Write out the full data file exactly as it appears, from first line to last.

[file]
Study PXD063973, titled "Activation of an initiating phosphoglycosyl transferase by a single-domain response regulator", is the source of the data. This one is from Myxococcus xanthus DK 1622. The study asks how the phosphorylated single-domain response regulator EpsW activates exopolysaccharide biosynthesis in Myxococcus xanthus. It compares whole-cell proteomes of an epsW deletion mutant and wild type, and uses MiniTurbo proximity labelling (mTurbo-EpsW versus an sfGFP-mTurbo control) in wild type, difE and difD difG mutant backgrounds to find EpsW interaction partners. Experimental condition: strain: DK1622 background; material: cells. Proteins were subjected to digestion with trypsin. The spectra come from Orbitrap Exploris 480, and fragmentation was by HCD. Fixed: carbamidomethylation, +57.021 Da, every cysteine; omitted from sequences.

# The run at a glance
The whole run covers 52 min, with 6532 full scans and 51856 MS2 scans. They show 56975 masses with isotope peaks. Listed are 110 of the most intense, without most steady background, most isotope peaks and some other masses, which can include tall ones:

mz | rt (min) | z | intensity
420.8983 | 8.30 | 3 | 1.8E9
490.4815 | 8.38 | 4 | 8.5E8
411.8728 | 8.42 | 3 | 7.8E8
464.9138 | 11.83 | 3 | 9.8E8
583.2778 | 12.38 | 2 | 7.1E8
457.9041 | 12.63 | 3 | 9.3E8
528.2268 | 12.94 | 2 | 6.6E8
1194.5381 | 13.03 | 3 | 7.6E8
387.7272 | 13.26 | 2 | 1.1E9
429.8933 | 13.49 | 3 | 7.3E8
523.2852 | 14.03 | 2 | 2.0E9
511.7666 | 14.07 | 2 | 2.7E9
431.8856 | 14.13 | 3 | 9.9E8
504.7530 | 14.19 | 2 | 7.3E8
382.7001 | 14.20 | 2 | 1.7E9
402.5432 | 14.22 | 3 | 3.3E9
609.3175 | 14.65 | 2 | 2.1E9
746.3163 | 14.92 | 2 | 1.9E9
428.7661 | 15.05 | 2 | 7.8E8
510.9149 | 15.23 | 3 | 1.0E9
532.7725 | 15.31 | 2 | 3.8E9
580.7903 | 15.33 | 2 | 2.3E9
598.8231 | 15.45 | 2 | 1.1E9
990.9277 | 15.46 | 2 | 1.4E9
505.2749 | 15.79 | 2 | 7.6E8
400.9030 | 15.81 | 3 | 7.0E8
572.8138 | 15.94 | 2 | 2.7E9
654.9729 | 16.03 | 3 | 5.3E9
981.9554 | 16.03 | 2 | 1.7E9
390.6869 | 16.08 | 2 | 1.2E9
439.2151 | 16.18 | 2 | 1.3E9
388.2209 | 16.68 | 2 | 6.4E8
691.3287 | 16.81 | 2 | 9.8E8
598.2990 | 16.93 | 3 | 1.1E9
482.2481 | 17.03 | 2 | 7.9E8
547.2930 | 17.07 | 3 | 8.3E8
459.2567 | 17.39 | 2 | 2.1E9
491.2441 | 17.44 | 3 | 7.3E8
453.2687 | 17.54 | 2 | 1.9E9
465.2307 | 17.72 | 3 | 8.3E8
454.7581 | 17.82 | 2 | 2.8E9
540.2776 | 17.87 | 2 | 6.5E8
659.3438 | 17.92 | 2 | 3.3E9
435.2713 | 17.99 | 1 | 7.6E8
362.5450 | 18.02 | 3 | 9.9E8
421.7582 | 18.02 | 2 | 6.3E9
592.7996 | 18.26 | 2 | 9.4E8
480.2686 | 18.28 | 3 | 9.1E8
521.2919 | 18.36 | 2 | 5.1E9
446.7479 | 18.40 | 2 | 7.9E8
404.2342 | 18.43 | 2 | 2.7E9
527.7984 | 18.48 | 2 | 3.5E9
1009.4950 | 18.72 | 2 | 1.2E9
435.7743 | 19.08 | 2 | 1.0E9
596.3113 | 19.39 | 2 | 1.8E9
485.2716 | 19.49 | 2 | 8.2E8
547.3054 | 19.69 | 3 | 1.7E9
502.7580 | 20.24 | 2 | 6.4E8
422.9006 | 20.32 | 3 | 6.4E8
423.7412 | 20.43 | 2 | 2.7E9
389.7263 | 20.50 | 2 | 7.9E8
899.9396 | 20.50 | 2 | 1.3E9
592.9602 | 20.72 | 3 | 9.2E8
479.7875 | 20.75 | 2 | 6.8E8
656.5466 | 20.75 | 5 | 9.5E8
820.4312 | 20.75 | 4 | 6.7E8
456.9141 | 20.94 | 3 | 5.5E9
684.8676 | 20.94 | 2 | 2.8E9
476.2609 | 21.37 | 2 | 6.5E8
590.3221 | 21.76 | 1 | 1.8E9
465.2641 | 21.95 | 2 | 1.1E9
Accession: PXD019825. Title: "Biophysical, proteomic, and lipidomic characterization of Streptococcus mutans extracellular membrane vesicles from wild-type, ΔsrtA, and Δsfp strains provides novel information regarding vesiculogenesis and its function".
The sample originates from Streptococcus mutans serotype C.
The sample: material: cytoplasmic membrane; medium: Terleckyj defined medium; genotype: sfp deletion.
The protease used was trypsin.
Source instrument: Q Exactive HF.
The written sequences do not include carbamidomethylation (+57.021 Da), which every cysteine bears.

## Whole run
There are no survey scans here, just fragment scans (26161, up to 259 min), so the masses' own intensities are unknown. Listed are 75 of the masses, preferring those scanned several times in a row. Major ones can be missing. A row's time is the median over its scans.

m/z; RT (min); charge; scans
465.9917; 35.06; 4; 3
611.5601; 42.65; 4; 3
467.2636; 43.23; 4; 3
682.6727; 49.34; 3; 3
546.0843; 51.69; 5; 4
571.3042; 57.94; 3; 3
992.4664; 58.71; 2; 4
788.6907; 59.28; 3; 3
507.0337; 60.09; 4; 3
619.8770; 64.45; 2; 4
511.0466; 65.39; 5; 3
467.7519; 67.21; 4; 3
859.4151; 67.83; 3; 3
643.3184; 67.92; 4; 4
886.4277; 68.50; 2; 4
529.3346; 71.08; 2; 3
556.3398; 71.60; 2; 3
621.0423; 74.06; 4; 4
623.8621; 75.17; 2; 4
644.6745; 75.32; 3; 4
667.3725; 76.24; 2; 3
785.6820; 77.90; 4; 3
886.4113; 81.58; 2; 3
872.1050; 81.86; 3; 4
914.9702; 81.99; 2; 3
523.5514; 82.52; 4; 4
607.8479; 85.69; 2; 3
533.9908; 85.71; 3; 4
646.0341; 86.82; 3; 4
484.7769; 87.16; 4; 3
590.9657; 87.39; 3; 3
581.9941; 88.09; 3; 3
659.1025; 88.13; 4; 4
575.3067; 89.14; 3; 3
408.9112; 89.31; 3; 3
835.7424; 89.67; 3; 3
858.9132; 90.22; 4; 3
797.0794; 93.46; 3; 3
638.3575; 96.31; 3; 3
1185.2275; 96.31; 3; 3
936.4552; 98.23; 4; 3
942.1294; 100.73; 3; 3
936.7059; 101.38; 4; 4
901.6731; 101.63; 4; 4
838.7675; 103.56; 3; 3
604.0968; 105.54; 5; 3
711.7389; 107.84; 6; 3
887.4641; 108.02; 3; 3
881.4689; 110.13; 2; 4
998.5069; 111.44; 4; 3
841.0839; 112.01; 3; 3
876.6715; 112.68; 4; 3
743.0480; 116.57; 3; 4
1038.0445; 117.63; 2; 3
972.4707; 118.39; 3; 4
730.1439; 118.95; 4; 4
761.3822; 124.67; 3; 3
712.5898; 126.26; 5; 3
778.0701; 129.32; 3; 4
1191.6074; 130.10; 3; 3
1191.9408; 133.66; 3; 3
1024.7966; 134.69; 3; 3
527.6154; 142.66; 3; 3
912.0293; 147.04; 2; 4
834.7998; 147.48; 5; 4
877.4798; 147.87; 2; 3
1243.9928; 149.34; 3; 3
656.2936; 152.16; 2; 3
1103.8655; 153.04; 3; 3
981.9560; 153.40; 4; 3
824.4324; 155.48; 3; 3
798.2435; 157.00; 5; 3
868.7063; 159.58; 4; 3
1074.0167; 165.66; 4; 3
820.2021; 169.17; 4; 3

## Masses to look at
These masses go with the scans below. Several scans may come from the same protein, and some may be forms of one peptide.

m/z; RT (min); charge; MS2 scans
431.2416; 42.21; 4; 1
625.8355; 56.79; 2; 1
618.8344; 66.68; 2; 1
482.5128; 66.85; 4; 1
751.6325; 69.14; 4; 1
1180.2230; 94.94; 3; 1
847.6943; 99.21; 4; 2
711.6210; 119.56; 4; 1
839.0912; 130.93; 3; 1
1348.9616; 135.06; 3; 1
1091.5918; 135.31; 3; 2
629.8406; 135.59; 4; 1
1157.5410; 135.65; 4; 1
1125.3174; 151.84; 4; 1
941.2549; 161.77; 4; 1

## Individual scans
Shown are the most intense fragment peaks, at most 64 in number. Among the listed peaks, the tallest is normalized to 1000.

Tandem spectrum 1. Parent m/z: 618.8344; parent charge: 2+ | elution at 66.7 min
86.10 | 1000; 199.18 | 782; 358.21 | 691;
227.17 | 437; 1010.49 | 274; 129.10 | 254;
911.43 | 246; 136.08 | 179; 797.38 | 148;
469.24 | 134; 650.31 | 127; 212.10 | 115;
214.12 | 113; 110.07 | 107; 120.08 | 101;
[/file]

Study PXD063973, titled "Activation of an initiating phosphoglycosyl transferase by a single-domain response regulator", is the source of the data. This one is from Myxococcus xanthus DK 1622. The study asks how the phosphorylated single-domain response regulator EpsW activates exopolysaccharide biosynthesis in Myxococcus xanthus. It compares whole-cell proteomes of an epsW deletion mutant and wild type, and uses MiniTurbo proximity labelling (mTurbo-EpsW versus an sfGFP-mTurbo control) in wild type, difE and difD difG mutant backgrounds to find EpsW interaction partners. Experimental condition: strain: DK1622 background; material: cells. Proteins were subjected to digestion with trypsin. The spectra come from Orbitrap Exploris 480, and fragmentation was by HCD. Fixed: carbamidomethylation, +57.021 Da, every cysteine; omitted from sequences.

# The run at a glance
The whole run covers 52 min, with 6532 full scans and 51856 MS2 scans. They show 56975 masses with isotope peaks. Listed are 110 of the most intense, without most steady background, most isotope peaks and some other masses, which can include tall ones:

mz | rt (min) | z | intensity
420.8983 | 8.30 | 3 | 1.8E9
490.4815 | 8.38 | 4 | 8.5E8
411.8728 | 8.42 | 3 | 7.8E8
464.9138 | 11.83 | 3 | 9.8E8
583.2778 | 12.38 | 2 | 7.1E8
457.9041 | 12.63 | 3 | 9.3E8
528.2268 | 12.94 | 2 | 6.6E8
1194.5381 | 13.03 | 3 | 7.6E8
387.7272 | 13.26 | 2 | 1.1E9
429.8933 | 13.49 | 3 | 7.3E8
523.2852 | 14.03 | 2 | 2.0E9
511.7666 | 14.07 | 2 | 2.7E9
431.8856 | 14.13 | 3 | 9.9E8
504.7530 | 14.19 | 2 | 7.3E8
382.7001 | 14.20 | 2 | 1.7E9
402.5432 | 14.22 | 3 | 3.3E9
609.3175 | 14.65 | 2 | 2.1E9
746.3163 | 14.92 | 2 | 1.9E9
428.7661 | 15.05 | 2 | 7.8E8
510.9149 | 15.23 | 3 | 1.0E9
532.7725 | 15.31 | 2 | 3.8E9
580.7903 | 15.33 | 2 | 2.3E9
598.8231 | 15.45 | 2 | 1.1E9
990.9277 | 15.46 | 2 | 1.4E9
505.2749 | 15.79 | 2 | 7.6E8
400.9030 | 15.81 | 3 | 7.0E8
572.8138 | 15.94 | 2 | 2.7E9
654.9729 | 16.03 | 3 | 5.3E9
981.9554 | 16.03 | 2 | 1.7E9
390.6869 | 16.08 | 2 | 1.2E9
439.2151 | 16.18 | 2 | 1.3E9
388.2209 | 16.68 | 2 | 6.4E8
691.3287 | 16.81 | 2 | 9.8E8
598.2990 | 16.93 | 3 | 1.1E9
482.2481 | 17.03 | 2 | 7.9E8
547.2930 | 17.07 | 3 | 8.3E8
459.2567 | 17.39 | 2 | 2.1E9
491.2441 | 17.44 | 3 | 7.3E8
453.2687 | 17.54 | 2 | 1.9E9
465.2307 | 17.72 | 3 | 8.3E8
454.7581 | 17.82 | 2 | 2.8E9
540.2776 | 17.87 | 2 | 6.5E8
659.3438 | 17.92 | 2 | 3.3E9
435.2713 | 17.99 | 1 | 7.6E8
362.5450 | 18.02 | 3 | 9.9E8
421.7582 | 18.02 | 2 | 6.3E9
592.7996 | 18.26 | 2 | 9.4E8
480.2686 | 18.28 | 3 | 9.1E8
521.2919 | 18.36 | 2 | 5.1E9
446.7479 | 18.40 | 2 | 7.9E8
404.2342 | 18.43 | 2 | 2.7E9
527.7984 | 18.48 | 2 | 3.5E9
1009.4950 | 18.72 | 2 | 1.2E9
435.7743 | 19.08 | 2 | 1.0E9
596.3113 | 19.39 | 2 | 1.8E9
485.2716 | 19.49 | 2 | 8.2E8
547.3054 | 19.69 | 3 | 1.7E9
502.7580 | 20.24 | 2 | 6.4E8
422.9006 | 20.32 | 3 | 6.4E8
423.7412 | 20.43 | 2 | 2.7E9
389.7263 | 20.50 | 2 | 7.9E8
899.9396 | 20.50 | 2 | 1.3E9
592.9602 | 20.72 | 3 | 9.2E8
479.7875 | 20.75 | 2 | 6.8E8
656.5466 | 20.75 | 5 | 9.5E8
820.4312 | 20.75 | 4 | 6.7E8
456.9141 | 20.94 | 3 | 5.5E9
684.8676 | 20.94 | 2 | 2.8E9
476.2609 | 21.37 | 2 | 6.5E8
590.3221 | 21.76 | 1 | 1.8E9
465.2641 | 21.95 | 2 | 1.1E9
Accession: PXD019825. Title: "Biophysical, proteomic, and lipidomic characterization of Streptococcus mutans extracellular membrane vesicles from wild-type, ΔsrtA, and Δsfp strains provides novel information regarding vesiculogenesis and its function".
The sample originates from Streptococcus mutans serotype C.
The sample: material: cytoplasmic membrane; medium: Terleckyj defined medium; genotype: sfp deletion.
The protease used was trypsin.
Source instrument: Q Exactive HF.
The written sequences do not include carbamidomethylation (+57.021 Da), which every cysteine bears.

## Whole run
There are no survey scans here, just fragment scans (26161, up to 259 min), so the masses' own intensities are unknown. Listed are 75 of the masses, preferring those scanned several times in a row. Major ones can be missing. A row's time is the median over its scans.

m/z; RT (min); charge; scans
465.9917; 35.06; 4; 3
611.5601; 42.65; 4; 3
467.2636; 43.23; 4; 3
682.6727; 49.34; 3; 3
546.0843; 51.69; 5; 4
571.3042; 57.94; 3; 3
992.4664; 58.71; 2; 4
788.6907; 59.28; 3; 3
507.0337; 60.09; 4; 3
619.8770; 64.45; 2; 4
511.0466; 65.39; 5; 3
467.7519; 67.21; 4; 3
859.4151; 67.83; 3; 3
643.3184; 67.92; 4; 4
886.4277; 68.50; 2; 4
529.3346; 71.08; 2; 3
556.3398; 71.60; 2; 3
621.0423; 74.06; 4; 4
623.8621; 75.17; 2; 4
644.6745; 75.32; 3; 4
667.3725; 76.24; 2; 3
785.6820; 77.90; 4; 3
886.4113; 81.58; 2; 3
872.1050; 81.86; 3; 4
914.9702; 81.99; 2; 3
523.5514; 82.52; 4; 4
607.8479; 85.69; 2; 3
533.9908; 85.71; 3; 4
646.0341; 86.82; 3; 4
484.7769; 87.16; 4; 3
590.9657; 87.39; 3; 3
581.9941; 88.09; 3; 3
659.1025; 88.13; 4; 4
575.3067; 89.14; 3; 3
408.9112; 89.31; 3; 3
835.7424; 89.67; 3; 3
858.9132; 90.22; 4; 3
797.0794; 93.46; 3; 3
638.3575; 96.31; 3; 3
1185.2275; 96.31; 3; 3
936.4552; 98.23; 4; 3
942.1294; 100.73; 3; 3
936.7059; 101.38; 4; 4
901.6731; 101.63; 4; 4
838.7675; 103.56; 3; 3
604.0968; 105.54; 5; 3
711.7389; 107.84; 6; 3
887.4641; 108.02; 3; 3
881.4689; 110.13; 2; 4
998.5069; 111.44; 4; 3
841.0839; 112.01; 3; 3
876.6715; 112.68; 4; 3
743.0480; 116.57; 3; 4
1038.0445; 117.63; 2; 3
972.4707; 118.39; 3; 4
730.1439; 118.95; 4; 4
761.3822; 124.67; 3; 3
712.5898; 126.26; 5; 3
778.0701; 129.32; 3; 4
1191.6074; 130.10; 3; 3
1191.9408; 133.66; 3; 3
1024.7966; 134.69; 3; 3
527.6154; 142.66; 3; 3
912.0293; 147.04; 2; 4
834.7998; 147.48; 5; 4
877.4798; 147.87; 2; 3
1243.9928; 149.34; 3; 3
656.2936; 152.16; 2; 3
1103.8655; 153.04; 3; 3
981.9560; 153.40; 4; 3
824.4324; 155.48; 3; 3
798.2435; 157.00; 5; 3
868.7063; 159.58; 4; 3
1074.0167; 165.66; 4; 3
820.2021; 169.17; 4; 3

## Masses to look at
These masses go with the scans below. Several scans may come from the same protein, and some may be forms of one peptide.

m/z; RT (min); charge; MS2 scans
431.2416; 42.21; 4; 1
625.8355; 56.79; 2; 1
618.8344; 66.68; 2; 1
482.5128; 66.85; 4; 1
751.6325; 69.14; 4; 1
1180.2230; 94.94; 3; 1
847.6943; 99.21; 4; 2
711.6210; 119.56; 4; 1
839.0912; 130.93; 3; 1
1348.9616; 135.06; 3; 1
1091.5918; 135.31; 3; 2
629.8406; 135.59; 4; 1
1157.5410; 135.65; 4; 1
1125.3174; 151.84; 4; 1
941.2549; 161.77; 4; 1

## Individual scans
Shown are the most intense fragment peaks, at most 64 in number. Among the listed peaks, the tallest is normalized to 1000.

Tandem spectrum 1. Parent m/z: 618.8344; parent charge: 2+ | elution at 66.7 min
86.10 | 1000; 199.18 | 782; 358.21 | 691;
227.17 | 437; 1010.49 | 274; 129.10 | 254;
911.43 | 246; 136.08 | 179; 797.38 | 148;
469.24 | 134; 650.31 | 127; 212.10 | 115;
214.12 | 113; 110.07 | 107; 120.08 | 101;